A Forever Club Member’s Perspective on Greenhill Traditions

Bennett Broaddus

I’ve gone to Greenhill since kindergarten. Everything I know has been Greenhill. Though weirdly, I feel as if the Greenhill I grew up with is not the same Greenhill I attend today.

School-wide pep rallies, ice cream socials, Heart on the Hill, and school spirit that infected the entire campus are all things of the past due to COVID-19 protocols and a changing campus. Even the core values I grew up with, honor, respect and compassion are now relics replaced by the values of a new administration.

I feel nostalgic for life before the pandemic; a pandemic that has removed traditions that I loved from Greenhill piece by piece.

Instead of running through the Philips Gymnasium doors on Homecoming to hundreds of screaming kids, I ran through to see just the high school; to see kids who thought they were too cool to scream and yell.  There was no faculty dance or any school-wide activity that could bring our community together. Homecoming is supposed to be a time of tradition and school spirit, but it seems as if the love for Greenhill within the student body is quickly evaporating.

COVID-19 has separated us by more than just six feet. The pandemic made it hard to meet new people and branch out. To preserve health and safety, you had to choose which friends to let into your bubble during the summer of 2020. This bubble was largely restricted to people your own age. My freshman year, pre-COVID, I was very close to the upperclassmen. Now as an upperclassman, I don’t feel that same connection.

Even more vital to the cohesiveness of Greenhill is Heart of the Hill groups. These groups of lower, middle, and upper school students have not met in over two years. I remember being excited to be the oldest in my HOH group, to pass down advice to the eighth and fourth-graders whose shoes I was once in. These groups and meetings brought the campus together, but I can no longer remember the last time I even went near the lower school.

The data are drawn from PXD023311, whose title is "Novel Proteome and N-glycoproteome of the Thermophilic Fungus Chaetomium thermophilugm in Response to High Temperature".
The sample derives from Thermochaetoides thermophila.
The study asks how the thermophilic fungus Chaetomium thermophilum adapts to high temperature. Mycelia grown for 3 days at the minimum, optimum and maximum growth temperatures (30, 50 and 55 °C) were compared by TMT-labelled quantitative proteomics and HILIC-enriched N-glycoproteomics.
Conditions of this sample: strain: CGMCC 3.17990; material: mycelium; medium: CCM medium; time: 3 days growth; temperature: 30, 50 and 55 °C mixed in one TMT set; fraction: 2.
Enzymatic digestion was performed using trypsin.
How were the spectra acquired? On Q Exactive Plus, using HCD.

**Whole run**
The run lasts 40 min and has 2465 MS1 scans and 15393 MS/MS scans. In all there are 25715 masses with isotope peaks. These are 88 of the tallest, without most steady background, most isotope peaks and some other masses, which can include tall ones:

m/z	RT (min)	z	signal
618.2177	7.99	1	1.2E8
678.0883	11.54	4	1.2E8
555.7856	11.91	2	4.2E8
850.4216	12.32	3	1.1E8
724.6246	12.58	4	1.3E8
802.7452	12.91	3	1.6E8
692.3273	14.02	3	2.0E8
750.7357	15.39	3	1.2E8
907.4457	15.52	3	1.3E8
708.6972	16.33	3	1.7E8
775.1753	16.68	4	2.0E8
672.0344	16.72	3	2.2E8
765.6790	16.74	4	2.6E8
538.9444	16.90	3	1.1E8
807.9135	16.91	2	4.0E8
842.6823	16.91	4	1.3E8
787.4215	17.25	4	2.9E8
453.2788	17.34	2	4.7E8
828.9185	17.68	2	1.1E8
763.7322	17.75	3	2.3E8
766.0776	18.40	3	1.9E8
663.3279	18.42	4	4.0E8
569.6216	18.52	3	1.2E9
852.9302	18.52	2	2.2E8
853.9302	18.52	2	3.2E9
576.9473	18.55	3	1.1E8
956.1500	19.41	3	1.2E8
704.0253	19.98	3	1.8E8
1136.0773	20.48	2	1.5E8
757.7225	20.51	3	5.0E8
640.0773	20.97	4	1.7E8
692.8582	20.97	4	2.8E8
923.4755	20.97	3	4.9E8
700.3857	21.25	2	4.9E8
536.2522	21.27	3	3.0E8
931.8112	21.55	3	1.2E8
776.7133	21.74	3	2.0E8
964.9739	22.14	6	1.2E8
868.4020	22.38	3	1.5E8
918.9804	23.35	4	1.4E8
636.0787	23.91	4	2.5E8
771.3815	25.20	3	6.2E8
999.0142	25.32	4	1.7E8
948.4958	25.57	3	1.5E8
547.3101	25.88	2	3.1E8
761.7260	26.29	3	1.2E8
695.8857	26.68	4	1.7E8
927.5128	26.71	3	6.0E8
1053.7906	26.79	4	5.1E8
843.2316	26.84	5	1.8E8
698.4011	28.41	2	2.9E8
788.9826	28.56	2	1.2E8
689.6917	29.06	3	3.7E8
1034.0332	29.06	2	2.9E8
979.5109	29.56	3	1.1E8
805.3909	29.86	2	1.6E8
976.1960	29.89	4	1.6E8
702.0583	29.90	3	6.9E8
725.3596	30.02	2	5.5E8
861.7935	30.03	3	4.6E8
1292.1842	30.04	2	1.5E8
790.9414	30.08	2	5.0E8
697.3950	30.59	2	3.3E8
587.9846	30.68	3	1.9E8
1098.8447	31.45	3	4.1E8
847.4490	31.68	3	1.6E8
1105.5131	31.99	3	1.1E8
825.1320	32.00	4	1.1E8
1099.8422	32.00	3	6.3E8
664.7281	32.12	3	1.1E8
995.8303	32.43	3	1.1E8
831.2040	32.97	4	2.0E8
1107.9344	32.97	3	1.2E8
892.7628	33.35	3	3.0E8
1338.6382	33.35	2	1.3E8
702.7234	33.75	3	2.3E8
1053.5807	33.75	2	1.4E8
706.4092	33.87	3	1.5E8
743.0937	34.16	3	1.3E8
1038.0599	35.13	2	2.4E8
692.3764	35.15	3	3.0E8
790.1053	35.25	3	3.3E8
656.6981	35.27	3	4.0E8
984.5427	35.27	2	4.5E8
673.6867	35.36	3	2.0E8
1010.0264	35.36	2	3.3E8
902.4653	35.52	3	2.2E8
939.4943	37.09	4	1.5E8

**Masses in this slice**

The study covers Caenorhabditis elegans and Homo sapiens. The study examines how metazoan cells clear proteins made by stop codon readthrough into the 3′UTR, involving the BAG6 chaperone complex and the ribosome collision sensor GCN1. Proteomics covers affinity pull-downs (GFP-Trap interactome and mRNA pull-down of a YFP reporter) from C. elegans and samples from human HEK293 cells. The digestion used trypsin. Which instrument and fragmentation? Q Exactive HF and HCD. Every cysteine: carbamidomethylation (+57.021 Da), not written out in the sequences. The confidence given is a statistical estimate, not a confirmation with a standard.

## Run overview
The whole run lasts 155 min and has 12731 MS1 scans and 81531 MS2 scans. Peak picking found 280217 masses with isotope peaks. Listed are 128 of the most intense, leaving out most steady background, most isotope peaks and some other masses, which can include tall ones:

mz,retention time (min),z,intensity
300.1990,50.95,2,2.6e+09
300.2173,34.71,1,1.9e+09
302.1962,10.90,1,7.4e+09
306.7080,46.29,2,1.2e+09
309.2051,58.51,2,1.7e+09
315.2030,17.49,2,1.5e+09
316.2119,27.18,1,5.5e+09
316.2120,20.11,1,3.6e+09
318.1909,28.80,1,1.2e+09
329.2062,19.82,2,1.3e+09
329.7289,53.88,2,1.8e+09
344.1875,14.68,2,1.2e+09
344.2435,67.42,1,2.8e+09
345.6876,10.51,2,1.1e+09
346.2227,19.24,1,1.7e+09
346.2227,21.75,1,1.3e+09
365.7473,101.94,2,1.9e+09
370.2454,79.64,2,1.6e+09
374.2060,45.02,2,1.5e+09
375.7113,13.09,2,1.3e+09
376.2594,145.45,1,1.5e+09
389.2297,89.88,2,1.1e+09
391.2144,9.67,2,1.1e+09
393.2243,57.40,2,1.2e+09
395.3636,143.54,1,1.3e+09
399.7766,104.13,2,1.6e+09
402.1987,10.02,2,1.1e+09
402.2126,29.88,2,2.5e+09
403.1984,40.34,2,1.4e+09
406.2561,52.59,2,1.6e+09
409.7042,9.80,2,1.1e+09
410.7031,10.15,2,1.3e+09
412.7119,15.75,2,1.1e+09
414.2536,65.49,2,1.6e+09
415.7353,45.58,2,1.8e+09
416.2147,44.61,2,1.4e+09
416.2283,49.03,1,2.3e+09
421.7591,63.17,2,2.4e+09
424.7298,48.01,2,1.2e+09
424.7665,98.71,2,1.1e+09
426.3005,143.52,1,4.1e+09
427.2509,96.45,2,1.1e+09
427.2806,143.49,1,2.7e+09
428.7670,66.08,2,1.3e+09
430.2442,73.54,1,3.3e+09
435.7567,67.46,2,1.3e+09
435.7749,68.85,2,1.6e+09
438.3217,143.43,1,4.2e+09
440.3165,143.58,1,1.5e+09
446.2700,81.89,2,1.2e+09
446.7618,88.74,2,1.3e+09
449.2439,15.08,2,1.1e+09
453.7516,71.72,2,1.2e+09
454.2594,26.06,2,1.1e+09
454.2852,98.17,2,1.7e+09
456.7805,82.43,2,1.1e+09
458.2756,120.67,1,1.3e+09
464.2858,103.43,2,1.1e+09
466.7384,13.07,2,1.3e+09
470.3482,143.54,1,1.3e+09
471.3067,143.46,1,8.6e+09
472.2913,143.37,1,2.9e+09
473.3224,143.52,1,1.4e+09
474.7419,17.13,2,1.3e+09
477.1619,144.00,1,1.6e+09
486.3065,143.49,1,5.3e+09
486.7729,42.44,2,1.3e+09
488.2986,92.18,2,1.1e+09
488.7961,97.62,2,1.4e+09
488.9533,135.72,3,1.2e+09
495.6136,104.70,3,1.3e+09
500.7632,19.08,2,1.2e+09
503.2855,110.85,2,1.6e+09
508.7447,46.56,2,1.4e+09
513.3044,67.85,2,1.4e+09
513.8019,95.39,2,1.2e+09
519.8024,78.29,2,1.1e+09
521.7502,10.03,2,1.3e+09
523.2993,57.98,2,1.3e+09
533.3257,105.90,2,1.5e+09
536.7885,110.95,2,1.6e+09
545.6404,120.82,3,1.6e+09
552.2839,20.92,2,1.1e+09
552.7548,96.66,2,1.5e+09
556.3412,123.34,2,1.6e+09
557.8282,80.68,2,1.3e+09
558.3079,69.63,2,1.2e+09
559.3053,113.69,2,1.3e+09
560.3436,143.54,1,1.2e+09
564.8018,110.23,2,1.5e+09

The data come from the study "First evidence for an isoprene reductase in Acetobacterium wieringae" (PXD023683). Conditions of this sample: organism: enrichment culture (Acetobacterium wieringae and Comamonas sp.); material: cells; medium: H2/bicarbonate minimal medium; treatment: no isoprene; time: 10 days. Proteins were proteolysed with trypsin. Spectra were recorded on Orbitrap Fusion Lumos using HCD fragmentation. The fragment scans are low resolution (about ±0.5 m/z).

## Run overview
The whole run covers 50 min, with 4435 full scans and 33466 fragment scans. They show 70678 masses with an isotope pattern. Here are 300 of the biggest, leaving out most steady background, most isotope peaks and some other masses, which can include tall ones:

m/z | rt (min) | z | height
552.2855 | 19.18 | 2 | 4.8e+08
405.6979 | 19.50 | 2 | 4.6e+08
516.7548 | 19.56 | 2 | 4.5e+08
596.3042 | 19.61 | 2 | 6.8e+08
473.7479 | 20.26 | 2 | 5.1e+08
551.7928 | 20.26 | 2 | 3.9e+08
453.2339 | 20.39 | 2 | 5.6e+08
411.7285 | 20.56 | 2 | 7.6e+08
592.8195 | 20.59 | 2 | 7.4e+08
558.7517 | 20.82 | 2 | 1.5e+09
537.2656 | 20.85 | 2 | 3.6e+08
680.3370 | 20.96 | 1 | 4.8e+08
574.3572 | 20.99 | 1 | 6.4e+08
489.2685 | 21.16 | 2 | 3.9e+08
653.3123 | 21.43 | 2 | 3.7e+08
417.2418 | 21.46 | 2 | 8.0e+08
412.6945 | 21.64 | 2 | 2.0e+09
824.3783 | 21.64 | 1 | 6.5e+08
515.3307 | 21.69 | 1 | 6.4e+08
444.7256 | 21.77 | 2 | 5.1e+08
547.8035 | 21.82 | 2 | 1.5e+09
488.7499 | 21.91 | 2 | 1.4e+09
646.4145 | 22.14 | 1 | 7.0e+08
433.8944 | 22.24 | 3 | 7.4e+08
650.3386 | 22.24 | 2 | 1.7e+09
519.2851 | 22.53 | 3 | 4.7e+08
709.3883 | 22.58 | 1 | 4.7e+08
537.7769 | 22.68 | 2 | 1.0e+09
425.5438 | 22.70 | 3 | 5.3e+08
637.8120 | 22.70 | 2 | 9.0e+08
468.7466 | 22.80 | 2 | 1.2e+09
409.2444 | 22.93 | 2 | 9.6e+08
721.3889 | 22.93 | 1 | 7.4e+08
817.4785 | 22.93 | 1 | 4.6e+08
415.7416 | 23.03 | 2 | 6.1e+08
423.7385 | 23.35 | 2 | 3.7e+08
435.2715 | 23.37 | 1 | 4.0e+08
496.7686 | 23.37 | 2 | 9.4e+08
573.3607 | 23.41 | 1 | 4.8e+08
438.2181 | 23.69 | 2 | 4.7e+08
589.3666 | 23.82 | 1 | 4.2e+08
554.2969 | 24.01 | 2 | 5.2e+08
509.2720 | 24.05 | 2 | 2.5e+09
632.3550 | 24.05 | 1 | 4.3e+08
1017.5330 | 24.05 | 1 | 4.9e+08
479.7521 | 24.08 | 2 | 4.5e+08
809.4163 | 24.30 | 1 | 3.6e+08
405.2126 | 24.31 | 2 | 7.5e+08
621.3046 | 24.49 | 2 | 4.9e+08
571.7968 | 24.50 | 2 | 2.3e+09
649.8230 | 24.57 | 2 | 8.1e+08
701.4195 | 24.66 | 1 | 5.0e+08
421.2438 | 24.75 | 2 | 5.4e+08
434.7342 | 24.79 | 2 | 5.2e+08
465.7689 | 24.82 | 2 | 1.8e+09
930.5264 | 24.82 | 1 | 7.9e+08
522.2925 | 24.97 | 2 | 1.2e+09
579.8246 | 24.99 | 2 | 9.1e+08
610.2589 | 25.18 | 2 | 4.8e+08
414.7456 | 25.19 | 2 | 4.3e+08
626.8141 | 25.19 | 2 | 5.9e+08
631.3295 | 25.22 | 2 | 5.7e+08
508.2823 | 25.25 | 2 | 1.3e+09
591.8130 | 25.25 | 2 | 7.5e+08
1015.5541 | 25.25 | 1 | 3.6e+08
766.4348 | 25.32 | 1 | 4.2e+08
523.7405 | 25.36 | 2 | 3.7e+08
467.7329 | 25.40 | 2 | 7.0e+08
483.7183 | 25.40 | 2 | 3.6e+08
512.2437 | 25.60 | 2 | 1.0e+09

This disconnect is not the fault of the administration, even though a lot of the blame seems to fall on the employees in the Three Chimneys Building. Both students and faculty have been faced with extreme adversity and placing blame on any individual are unfair.

It is important for us as a student body to realize that Greenhill is changing. We must roll with these changes to remain safe but also try as hard as we can to keep the traditions that make Greenhill what it is alive.

As students, it is our responsibility to be involved around campus. High five lower schoolers, be a role model for middle schoolers, connect with all grades in the high school, and be friendly to the faculty that works so hard to give us an amazing education.

With the impending construction of the new science building as well as new athletics building, Greenhill will look much different in five years than it does today. It is imperative that we as a student body view Greenhill not as the buildings and services it provides but as the community and traditions it upholds.